Estimating seismic demands at low performance levels, such as life safety and collapse prevention, requires explicit consideration of inelastic behavior of the structure. While nonlinear response history analysis (RHA) is the most rigorous procedure to compute seismic demands, current structural engineering practice uses the nonlinear static procedure (NSP) or pushover analysis in FEMA-273 [Building Seismic Safety Council, 1997]. The seismic demands are computed by nonlinear static analysis of the structure subjected to monotonically increasing lateral forces with an invariant height-wise distribution until a predetermined target displacement is reached. Both the force distribution and target displacement are based on the assumption that the response is controlled by the fundamental mode and that the mode shape remains unchanged after the structure yields. Obviously, after the structure yields both assumptions are approximate, but investigations [Saiidi and Sozen, 1981; Miranda, 1991; Lawson et al., 1994; Fajfar and Fischinger, 1988; Krawinkler and Seneviratna, 1998; Kim and D’Amore, 1999; Maison and Bonowitz, 1999; Gupta and Krawinkler, 1999, 2000; Skokan and Hart, 2000] have led to good estimates of seismic demands. However, such satisfactory predictions of seismic demands are mostly restricted to low- and medium-rise structures in which inelastic action is distributed throughout the height of the structure [Krawinkler and Seneviratna, 1998; Gupta and Krawinkler, 1999]. None of the invariant force distributions can account for the contributions of higher modes to response, or for a redistribution of inertia forces because of structural yielding and the associated changes in the vibration properties of the structure. To overcome these limitations, several researchers have proposed adaptive force distributions that attempt to follow more closely the time-variant distributions of inertia forces [Fajfar and Fischinger, 1988; Bracci et al., 1997; Gupta and Kunnath, 2000]. While these adaptive force distributions may provide better estimates of seismic demands [Gupta and Kunnath, 2000], they are conceptually complicated and computationally demanding for routine application in structural engineering practice. Attempts 1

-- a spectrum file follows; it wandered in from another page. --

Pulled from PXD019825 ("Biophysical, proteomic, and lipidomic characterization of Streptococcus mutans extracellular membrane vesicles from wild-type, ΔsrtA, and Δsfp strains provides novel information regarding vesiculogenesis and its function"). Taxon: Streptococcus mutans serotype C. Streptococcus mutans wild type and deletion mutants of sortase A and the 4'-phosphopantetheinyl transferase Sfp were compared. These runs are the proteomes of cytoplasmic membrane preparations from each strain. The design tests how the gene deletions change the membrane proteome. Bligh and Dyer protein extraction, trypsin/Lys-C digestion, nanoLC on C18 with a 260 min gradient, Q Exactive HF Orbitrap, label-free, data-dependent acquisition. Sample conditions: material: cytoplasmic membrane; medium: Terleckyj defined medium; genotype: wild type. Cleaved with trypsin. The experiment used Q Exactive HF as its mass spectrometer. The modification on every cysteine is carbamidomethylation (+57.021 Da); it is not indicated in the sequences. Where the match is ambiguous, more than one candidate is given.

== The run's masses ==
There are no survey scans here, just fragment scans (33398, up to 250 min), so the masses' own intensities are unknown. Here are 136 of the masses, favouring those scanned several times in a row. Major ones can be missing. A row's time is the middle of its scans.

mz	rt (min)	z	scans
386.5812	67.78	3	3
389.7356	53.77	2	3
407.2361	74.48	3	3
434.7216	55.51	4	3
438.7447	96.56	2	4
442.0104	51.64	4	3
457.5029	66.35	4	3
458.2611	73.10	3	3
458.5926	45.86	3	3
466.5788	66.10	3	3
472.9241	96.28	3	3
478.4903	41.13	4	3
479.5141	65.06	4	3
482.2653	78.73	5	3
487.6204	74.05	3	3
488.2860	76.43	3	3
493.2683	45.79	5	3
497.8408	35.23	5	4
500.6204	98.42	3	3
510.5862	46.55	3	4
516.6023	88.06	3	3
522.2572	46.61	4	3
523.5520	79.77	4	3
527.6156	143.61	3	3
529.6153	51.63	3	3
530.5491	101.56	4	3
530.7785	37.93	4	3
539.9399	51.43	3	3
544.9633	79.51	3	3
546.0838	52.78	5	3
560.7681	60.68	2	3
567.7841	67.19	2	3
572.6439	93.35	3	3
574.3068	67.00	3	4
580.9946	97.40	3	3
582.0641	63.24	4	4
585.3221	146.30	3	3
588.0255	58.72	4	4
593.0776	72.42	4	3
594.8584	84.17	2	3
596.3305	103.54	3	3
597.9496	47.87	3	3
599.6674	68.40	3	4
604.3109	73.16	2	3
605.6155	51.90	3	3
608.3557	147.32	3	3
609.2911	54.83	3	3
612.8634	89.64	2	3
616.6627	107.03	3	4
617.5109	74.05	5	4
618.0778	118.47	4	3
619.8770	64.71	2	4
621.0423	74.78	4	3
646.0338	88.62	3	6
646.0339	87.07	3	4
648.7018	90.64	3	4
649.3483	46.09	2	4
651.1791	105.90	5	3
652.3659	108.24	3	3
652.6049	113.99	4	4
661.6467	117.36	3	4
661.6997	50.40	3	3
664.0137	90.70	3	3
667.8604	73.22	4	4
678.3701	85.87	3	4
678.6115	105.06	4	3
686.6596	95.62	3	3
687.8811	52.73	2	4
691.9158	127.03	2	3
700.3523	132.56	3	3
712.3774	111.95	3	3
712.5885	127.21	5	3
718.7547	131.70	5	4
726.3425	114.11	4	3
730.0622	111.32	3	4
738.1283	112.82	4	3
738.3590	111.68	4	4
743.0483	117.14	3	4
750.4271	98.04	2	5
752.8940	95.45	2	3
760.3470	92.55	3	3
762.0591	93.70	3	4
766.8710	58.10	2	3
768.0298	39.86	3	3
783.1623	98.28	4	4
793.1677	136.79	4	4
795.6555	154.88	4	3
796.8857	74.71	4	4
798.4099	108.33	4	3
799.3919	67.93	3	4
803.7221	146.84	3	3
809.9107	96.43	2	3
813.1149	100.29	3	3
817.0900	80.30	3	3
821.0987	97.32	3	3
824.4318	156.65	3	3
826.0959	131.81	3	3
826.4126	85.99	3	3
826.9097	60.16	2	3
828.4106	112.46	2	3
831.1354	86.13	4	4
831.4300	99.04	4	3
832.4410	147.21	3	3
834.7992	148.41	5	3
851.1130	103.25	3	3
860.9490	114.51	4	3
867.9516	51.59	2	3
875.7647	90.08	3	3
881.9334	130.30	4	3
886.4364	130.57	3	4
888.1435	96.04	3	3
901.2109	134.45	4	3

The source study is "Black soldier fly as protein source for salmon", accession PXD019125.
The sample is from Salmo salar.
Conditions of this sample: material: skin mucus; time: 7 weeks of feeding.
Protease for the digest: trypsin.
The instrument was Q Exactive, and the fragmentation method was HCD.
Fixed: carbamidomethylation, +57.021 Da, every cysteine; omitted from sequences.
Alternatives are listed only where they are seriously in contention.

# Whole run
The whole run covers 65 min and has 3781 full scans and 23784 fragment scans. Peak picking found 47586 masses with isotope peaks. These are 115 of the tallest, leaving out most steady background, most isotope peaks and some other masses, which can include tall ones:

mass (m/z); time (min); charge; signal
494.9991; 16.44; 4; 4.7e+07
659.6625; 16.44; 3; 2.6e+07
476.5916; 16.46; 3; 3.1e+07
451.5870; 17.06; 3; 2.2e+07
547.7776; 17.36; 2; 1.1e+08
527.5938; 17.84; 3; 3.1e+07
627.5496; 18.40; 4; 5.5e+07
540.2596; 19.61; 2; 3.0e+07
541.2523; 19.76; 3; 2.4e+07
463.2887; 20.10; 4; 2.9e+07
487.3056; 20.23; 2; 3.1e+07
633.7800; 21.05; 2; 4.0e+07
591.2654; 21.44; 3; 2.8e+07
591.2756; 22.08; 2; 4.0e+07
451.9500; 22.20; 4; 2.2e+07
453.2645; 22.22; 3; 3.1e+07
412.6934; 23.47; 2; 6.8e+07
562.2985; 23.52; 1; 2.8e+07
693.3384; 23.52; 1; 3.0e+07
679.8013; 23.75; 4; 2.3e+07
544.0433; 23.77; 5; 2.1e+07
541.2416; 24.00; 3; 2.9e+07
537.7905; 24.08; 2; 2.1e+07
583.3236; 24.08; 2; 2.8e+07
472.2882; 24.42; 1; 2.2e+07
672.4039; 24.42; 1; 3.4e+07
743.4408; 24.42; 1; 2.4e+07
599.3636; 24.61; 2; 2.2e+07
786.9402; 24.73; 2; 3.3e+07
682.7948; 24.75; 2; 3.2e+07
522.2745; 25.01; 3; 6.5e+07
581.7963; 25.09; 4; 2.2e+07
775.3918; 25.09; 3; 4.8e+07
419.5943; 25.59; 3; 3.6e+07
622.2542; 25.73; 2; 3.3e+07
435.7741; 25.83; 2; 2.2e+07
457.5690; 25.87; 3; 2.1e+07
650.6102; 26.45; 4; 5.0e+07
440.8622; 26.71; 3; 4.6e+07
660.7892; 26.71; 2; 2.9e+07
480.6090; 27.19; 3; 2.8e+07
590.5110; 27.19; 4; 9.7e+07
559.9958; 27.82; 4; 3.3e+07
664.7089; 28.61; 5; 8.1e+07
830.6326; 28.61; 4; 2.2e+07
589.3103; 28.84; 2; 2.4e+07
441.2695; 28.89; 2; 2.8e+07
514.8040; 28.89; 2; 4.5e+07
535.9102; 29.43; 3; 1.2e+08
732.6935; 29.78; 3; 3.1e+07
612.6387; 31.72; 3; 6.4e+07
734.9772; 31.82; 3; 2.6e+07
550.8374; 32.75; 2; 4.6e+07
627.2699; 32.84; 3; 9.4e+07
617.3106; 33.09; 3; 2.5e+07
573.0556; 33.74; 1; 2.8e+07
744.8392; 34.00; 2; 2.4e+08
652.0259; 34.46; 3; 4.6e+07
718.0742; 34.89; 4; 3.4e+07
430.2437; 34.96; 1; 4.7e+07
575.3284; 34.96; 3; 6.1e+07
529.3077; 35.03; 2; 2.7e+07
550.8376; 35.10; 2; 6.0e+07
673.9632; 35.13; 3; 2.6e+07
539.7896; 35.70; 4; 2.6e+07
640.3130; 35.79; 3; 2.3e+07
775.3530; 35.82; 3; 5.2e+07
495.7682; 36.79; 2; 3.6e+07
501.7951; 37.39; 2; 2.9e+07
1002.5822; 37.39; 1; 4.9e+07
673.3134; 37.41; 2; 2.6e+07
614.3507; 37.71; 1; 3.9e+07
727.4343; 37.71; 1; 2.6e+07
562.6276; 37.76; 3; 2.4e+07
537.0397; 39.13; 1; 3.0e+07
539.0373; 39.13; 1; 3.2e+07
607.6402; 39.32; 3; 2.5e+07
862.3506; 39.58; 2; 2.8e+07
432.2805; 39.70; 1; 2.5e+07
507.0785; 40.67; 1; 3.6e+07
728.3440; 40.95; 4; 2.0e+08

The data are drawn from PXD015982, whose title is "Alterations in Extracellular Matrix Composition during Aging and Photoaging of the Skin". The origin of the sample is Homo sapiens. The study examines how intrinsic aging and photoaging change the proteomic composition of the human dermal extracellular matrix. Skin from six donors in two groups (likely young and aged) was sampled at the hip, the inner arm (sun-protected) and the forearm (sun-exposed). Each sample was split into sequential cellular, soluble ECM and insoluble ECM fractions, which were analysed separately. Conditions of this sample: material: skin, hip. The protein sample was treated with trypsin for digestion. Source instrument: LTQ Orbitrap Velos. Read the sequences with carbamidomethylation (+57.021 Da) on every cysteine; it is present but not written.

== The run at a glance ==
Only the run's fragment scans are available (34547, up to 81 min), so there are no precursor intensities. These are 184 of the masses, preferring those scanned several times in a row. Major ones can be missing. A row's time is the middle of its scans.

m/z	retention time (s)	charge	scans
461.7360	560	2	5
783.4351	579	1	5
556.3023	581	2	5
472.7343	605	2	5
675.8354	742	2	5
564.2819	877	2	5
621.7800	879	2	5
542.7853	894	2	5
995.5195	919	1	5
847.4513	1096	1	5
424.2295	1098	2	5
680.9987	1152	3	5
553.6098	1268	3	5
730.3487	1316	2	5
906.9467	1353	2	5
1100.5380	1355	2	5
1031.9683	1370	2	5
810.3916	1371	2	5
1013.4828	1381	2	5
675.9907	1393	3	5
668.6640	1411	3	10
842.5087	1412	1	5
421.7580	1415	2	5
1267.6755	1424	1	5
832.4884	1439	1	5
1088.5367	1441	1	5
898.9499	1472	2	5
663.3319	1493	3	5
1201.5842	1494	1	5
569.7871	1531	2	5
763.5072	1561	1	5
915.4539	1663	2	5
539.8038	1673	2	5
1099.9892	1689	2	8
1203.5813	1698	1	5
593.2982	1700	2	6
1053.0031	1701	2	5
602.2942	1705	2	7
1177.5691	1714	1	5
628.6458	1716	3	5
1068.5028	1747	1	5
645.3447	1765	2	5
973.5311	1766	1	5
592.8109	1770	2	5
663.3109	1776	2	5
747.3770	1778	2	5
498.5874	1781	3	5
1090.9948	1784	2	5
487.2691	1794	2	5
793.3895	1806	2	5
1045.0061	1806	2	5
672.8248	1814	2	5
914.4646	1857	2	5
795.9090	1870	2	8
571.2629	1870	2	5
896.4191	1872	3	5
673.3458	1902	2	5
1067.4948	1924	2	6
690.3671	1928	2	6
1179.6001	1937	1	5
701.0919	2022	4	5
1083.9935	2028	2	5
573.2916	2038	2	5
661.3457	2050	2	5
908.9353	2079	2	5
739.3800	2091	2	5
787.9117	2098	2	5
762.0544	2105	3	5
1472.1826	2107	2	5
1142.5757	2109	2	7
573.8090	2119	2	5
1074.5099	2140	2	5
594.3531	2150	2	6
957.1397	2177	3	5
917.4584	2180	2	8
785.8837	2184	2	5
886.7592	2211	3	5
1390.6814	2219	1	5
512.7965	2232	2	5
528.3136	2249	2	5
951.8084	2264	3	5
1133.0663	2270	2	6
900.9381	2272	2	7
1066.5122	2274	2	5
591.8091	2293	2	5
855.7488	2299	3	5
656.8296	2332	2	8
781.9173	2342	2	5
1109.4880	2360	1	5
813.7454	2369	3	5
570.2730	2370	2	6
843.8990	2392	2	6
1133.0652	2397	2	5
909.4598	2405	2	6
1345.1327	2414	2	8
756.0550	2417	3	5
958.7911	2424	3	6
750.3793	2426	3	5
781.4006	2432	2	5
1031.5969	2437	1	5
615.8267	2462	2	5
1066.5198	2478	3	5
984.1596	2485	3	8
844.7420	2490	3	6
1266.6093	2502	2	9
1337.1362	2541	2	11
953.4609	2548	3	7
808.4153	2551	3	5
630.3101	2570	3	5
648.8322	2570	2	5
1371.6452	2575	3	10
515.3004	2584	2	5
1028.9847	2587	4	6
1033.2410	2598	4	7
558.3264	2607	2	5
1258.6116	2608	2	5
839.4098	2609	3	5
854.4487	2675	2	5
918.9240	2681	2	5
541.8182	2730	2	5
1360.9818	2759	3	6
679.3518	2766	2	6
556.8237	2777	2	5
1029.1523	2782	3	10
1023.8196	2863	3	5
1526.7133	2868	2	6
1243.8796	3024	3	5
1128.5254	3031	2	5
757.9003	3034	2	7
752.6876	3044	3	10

have also been made to consider more than the fundamental vibration mode in pushover analysis [Paret et al., 1996; Sasaki et al., 1998; Gupta and Kunnath, 2000; Kunnath and Gupta, 2000; Matsumori et al., 2000]. The principal objective of this investigation is to develop an improved pushover analysis procedure based on structural dynamics theory that retains the conceptual simplicity and computational attractiveness of the procedure with invariant force distribution, but provides superior accuracy in estimating seismic demands on buildings. First, we show that pushover analysis of a one-story system predicts perfectly peak seismic demands. Next we develop a modal pushover analysis (MPA) procedure for linearly elastic buildings and demonstrate that it is equivalent to the well-known response spectrum analysis (RSA) procedure. The MPA procedure is then extended to inelastic buildings, the underlying assumptions and approximations are identified, and the errors in the procedure relative to a rigorous nonlinear RHA are documented. Finally, the seismic demands determined by pushover analysis using three force distributions in FEMA-273 are compared against the MPA and nonlinear RHA procedures.